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Stone DM, Merchant KM, Hanson GR, Gibb JW. 
“Immediate and long-term effects of 3,4-methylenedioxymethamphetamine on serotonin pathways in brain of rat”. 
Neuropharmacology. 1987;26(12):1677-83.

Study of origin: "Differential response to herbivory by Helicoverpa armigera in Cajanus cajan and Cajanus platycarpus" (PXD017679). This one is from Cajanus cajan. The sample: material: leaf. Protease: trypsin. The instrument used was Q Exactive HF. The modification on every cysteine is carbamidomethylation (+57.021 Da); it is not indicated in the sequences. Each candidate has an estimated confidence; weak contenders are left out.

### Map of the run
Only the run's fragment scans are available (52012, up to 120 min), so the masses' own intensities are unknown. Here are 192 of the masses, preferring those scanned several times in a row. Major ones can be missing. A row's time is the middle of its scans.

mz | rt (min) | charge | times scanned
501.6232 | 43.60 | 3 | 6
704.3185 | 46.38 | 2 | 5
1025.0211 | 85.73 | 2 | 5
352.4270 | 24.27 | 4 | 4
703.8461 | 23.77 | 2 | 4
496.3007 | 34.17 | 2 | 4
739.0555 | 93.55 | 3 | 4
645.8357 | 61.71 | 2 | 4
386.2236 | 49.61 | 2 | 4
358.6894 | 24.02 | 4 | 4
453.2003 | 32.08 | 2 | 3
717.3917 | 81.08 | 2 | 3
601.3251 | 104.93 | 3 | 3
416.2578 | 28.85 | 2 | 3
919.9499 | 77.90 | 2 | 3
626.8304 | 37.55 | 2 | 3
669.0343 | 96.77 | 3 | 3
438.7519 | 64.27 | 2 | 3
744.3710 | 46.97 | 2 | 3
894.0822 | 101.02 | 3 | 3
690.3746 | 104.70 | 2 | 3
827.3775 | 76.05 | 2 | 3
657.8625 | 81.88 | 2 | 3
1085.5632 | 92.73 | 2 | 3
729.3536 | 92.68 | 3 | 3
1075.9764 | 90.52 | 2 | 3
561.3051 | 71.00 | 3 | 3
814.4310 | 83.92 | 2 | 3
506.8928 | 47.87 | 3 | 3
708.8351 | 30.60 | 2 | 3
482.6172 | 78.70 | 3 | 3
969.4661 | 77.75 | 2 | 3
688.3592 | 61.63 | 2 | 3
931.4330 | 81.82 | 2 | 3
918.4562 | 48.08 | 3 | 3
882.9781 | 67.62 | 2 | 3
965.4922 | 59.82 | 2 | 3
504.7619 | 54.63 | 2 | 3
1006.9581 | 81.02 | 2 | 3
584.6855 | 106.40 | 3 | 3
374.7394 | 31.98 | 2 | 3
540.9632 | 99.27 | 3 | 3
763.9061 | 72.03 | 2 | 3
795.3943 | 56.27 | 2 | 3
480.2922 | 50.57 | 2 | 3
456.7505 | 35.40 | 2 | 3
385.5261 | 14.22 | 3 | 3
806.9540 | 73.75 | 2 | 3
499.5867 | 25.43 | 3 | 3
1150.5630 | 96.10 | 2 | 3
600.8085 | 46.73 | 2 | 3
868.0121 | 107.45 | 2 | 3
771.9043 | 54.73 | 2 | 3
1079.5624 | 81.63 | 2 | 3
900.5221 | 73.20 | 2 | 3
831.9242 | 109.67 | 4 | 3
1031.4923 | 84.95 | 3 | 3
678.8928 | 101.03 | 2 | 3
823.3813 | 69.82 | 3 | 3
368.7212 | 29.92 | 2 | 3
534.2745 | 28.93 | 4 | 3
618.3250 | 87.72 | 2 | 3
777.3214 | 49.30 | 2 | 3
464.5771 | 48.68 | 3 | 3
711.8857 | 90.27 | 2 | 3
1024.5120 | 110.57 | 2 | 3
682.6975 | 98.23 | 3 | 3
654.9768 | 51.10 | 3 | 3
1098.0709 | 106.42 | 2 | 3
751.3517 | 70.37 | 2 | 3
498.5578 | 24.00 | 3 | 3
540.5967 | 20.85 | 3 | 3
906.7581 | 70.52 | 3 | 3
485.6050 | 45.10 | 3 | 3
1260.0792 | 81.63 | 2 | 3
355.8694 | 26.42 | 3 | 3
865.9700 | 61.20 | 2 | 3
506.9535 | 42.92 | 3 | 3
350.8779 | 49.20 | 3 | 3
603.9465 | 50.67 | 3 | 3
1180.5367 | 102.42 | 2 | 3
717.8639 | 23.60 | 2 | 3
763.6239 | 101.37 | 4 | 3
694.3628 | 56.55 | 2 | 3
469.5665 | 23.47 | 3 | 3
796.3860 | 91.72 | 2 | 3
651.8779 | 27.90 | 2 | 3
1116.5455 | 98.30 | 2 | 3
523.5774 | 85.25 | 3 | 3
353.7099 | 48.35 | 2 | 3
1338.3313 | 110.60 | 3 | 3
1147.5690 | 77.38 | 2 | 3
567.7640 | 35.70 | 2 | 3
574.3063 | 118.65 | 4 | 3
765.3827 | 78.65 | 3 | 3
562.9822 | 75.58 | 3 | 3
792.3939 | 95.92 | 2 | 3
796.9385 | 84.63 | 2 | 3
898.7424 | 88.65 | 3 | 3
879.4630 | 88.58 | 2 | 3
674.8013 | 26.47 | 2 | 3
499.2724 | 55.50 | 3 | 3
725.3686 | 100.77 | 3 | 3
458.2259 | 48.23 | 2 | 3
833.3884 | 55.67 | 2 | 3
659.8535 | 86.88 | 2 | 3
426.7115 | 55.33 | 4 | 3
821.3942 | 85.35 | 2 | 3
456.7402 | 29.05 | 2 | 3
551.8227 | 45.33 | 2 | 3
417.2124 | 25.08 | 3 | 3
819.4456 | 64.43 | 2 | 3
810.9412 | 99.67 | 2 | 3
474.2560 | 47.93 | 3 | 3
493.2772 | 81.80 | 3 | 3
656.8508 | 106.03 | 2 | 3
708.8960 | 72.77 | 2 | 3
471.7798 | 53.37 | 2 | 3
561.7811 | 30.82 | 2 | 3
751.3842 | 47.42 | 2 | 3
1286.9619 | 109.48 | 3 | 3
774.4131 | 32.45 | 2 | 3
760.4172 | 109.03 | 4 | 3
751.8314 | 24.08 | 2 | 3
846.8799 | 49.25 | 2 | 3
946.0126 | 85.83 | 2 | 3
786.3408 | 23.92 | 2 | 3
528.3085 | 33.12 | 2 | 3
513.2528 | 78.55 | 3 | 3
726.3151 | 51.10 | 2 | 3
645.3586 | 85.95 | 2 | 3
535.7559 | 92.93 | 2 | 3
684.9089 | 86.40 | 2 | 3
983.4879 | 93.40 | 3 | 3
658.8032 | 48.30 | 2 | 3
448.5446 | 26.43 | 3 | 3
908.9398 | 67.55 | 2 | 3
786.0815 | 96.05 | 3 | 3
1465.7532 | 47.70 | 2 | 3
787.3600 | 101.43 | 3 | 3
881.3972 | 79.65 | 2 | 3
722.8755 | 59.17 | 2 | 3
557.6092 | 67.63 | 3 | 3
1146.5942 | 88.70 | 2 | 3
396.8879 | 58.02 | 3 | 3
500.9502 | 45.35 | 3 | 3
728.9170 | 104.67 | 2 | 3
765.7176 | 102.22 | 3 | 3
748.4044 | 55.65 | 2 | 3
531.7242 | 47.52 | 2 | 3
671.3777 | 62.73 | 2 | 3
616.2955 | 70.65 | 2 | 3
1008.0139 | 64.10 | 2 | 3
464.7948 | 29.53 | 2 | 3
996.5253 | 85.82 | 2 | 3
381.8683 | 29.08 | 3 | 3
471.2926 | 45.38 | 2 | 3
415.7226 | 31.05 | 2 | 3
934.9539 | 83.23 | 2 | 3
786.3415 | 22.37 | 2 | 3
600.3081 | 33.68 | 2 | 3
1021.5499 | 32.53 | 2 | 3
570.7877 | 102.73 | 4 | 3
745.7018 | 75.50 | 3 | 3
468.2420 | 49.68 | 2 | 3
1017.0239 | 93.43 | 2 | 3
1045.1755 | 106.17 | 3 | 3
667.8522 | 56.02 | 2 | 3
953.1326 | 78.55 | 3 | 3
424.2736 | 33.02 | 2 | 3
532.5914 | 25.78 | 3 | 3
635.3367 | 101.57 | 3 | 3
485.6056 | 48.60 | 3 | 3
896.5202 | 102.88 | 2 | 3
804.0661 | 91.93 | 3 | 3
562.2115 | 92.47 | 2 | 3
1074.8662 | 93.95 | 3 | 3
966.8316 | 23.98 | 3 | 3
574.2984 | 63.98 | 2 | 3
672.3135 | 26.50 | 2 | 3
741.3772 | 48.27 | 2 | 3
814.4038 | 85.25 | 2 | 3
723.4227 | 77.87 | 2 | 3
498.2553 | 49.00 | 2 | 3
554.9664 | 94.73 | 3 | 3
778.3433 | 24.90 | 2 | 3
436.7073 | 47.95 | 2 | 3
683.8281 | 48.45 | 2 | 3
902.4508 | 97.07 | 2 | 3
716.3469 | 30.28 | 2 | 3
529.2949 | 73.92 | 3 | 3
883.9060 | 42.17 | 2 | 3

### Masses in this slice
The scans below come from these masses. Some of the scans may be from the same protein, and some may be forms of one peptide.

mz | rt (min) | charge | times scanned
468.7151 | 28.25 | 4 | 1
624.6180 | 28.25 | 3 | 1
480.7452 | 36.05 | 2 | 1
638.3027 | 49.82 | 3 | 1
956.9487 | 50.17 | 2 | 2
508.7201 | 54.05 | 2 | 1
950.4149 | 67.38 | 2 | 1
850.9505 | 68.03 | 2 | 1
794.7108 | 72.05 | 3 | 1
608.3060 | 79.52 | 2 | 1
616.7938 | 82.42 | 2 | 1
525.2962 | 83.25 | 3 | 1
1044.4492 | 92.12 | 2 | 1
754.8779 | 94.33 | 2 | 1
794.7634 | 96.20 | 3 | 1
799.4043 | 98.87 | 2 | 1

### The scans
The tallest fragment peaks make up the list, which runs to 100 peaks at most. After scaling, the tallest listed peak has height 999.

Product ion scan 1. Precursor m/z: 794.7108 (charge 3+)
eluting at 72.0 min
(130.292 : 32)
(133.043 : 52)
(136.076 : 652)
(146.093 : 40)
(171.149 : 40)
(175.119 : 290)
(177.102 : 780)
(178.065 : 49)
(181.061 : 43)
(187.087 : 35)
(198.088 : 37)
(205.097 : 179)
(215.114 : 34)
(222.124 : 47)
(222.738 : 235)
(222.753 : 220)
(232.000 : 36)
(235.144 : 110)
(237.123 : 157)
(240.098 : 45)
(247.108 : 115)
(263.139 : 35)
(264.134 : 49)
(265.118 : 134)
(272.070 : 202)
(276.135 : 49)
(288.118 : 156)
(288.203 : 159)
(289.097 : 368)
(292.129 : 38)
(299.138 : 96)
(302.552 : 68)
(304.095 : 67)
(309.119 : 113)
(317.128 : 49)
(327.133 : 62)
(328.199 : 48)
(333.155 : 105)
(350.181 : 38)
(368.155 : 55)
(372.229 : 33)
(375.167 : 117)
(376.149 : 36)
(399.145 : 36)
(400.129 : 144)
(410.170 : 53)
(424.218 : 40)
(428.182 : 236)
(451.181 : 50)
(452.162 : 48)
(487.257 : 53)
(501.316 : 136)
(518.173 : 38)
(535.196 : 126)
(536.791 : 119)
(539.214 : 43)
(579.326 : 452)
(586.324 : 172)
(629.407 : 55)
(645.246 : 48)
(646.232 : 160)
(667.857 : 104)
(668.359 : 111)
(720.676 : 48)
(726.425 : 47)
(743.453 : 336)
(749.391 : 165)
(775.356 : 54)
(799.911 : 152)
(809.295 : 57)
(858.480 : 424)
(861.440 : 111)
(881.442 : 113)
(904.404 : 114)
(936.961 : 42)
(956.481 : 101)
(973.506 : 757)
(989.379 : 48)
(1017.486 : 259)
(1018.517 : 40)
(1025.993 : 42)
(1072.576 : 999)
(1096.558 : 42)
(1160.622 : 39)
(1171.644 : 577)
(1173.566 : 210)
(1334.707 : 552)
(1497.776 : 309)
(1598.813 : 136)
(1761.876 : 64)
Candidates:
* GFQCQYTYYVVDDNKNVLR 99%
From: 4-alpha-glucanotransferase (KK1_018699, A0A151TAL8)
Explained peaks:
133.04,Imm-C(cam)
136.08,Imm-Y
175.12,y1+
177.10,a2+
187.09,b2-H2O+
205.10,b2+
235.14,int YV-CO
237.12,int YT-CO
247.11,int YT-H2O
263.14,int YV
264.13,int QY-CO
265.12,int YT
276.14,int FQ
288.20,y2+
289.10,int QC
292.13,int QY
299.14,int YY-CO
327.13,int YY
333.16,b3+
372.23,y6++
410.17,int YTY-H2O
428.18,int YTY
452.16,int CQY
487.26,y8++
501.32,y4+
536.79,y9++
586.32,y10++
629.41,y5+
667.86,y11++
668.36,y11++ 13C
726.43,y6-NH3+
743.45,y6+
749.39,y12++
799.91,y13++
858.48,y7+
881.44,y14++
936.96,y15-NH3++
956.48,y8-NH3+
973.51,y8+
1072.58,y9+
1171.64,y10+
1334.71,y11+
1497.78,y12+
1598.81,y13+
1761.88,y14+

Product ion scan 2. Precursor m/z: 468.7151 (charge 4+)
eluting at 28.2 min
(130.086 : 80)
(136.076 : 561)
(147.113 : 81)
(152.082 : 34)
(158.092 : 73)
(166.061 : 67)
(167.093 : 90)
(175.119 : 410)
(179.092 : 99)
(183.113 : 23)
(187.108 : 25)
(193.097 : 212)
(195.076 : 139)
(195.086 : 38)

In the rat, administration of the psychoactive analog of amphetamine 3,4-methylenedioxymethamphetamine (MDMA), causes selective, pronounced decreases in markers of central serotonergic function. The time course of these neurochemical changes was examined in several serotonergic nerve terminal regions of the brain. Fifteen min after subcutaneous injection of MDMA (10 mg/kg), the enzymatic activity of tryptophan hydroxylase (the rate-limiting enzyme for the biosynthesis of serotonin) was significantly decreased in the frontal cortex; by 1 hr after the injection, the activity of tryptophan hydroxylase had significantly declined in the neostriatum, hippocampus and hypothalamus as well. Although extensive recovery had occurred by 2 weeks, the activity of the enzyme remained significantly depressed in most regions. Decline of the regional content of 5-hydroxytryptamine (5-HT) closely paralleled, but was usually preceded by, that of the enzyme. Concentrations of the primary metabolite of 5-HT, 5-hydroxyindoleacetic acid (5-HIAA), were less responsive: in most regions levels of 5-HIAA had significantly decreased by 3 hr, but not by 1 hr, following treatment. Markers of dopamine function were altered transiently but had returned to control values by 24 hr. Administration of multiple doses of MDMA (5 doses over a 24-hr period) resulted in significant decreases in serotonergic parameters for up to 110 days after treatment. The rate and extent of recovery varied according to both the dose administered and the region examined. The persistence of these serotonergic deficits suggests that MDMA induced the destruction of serotonin-containing axon terminals.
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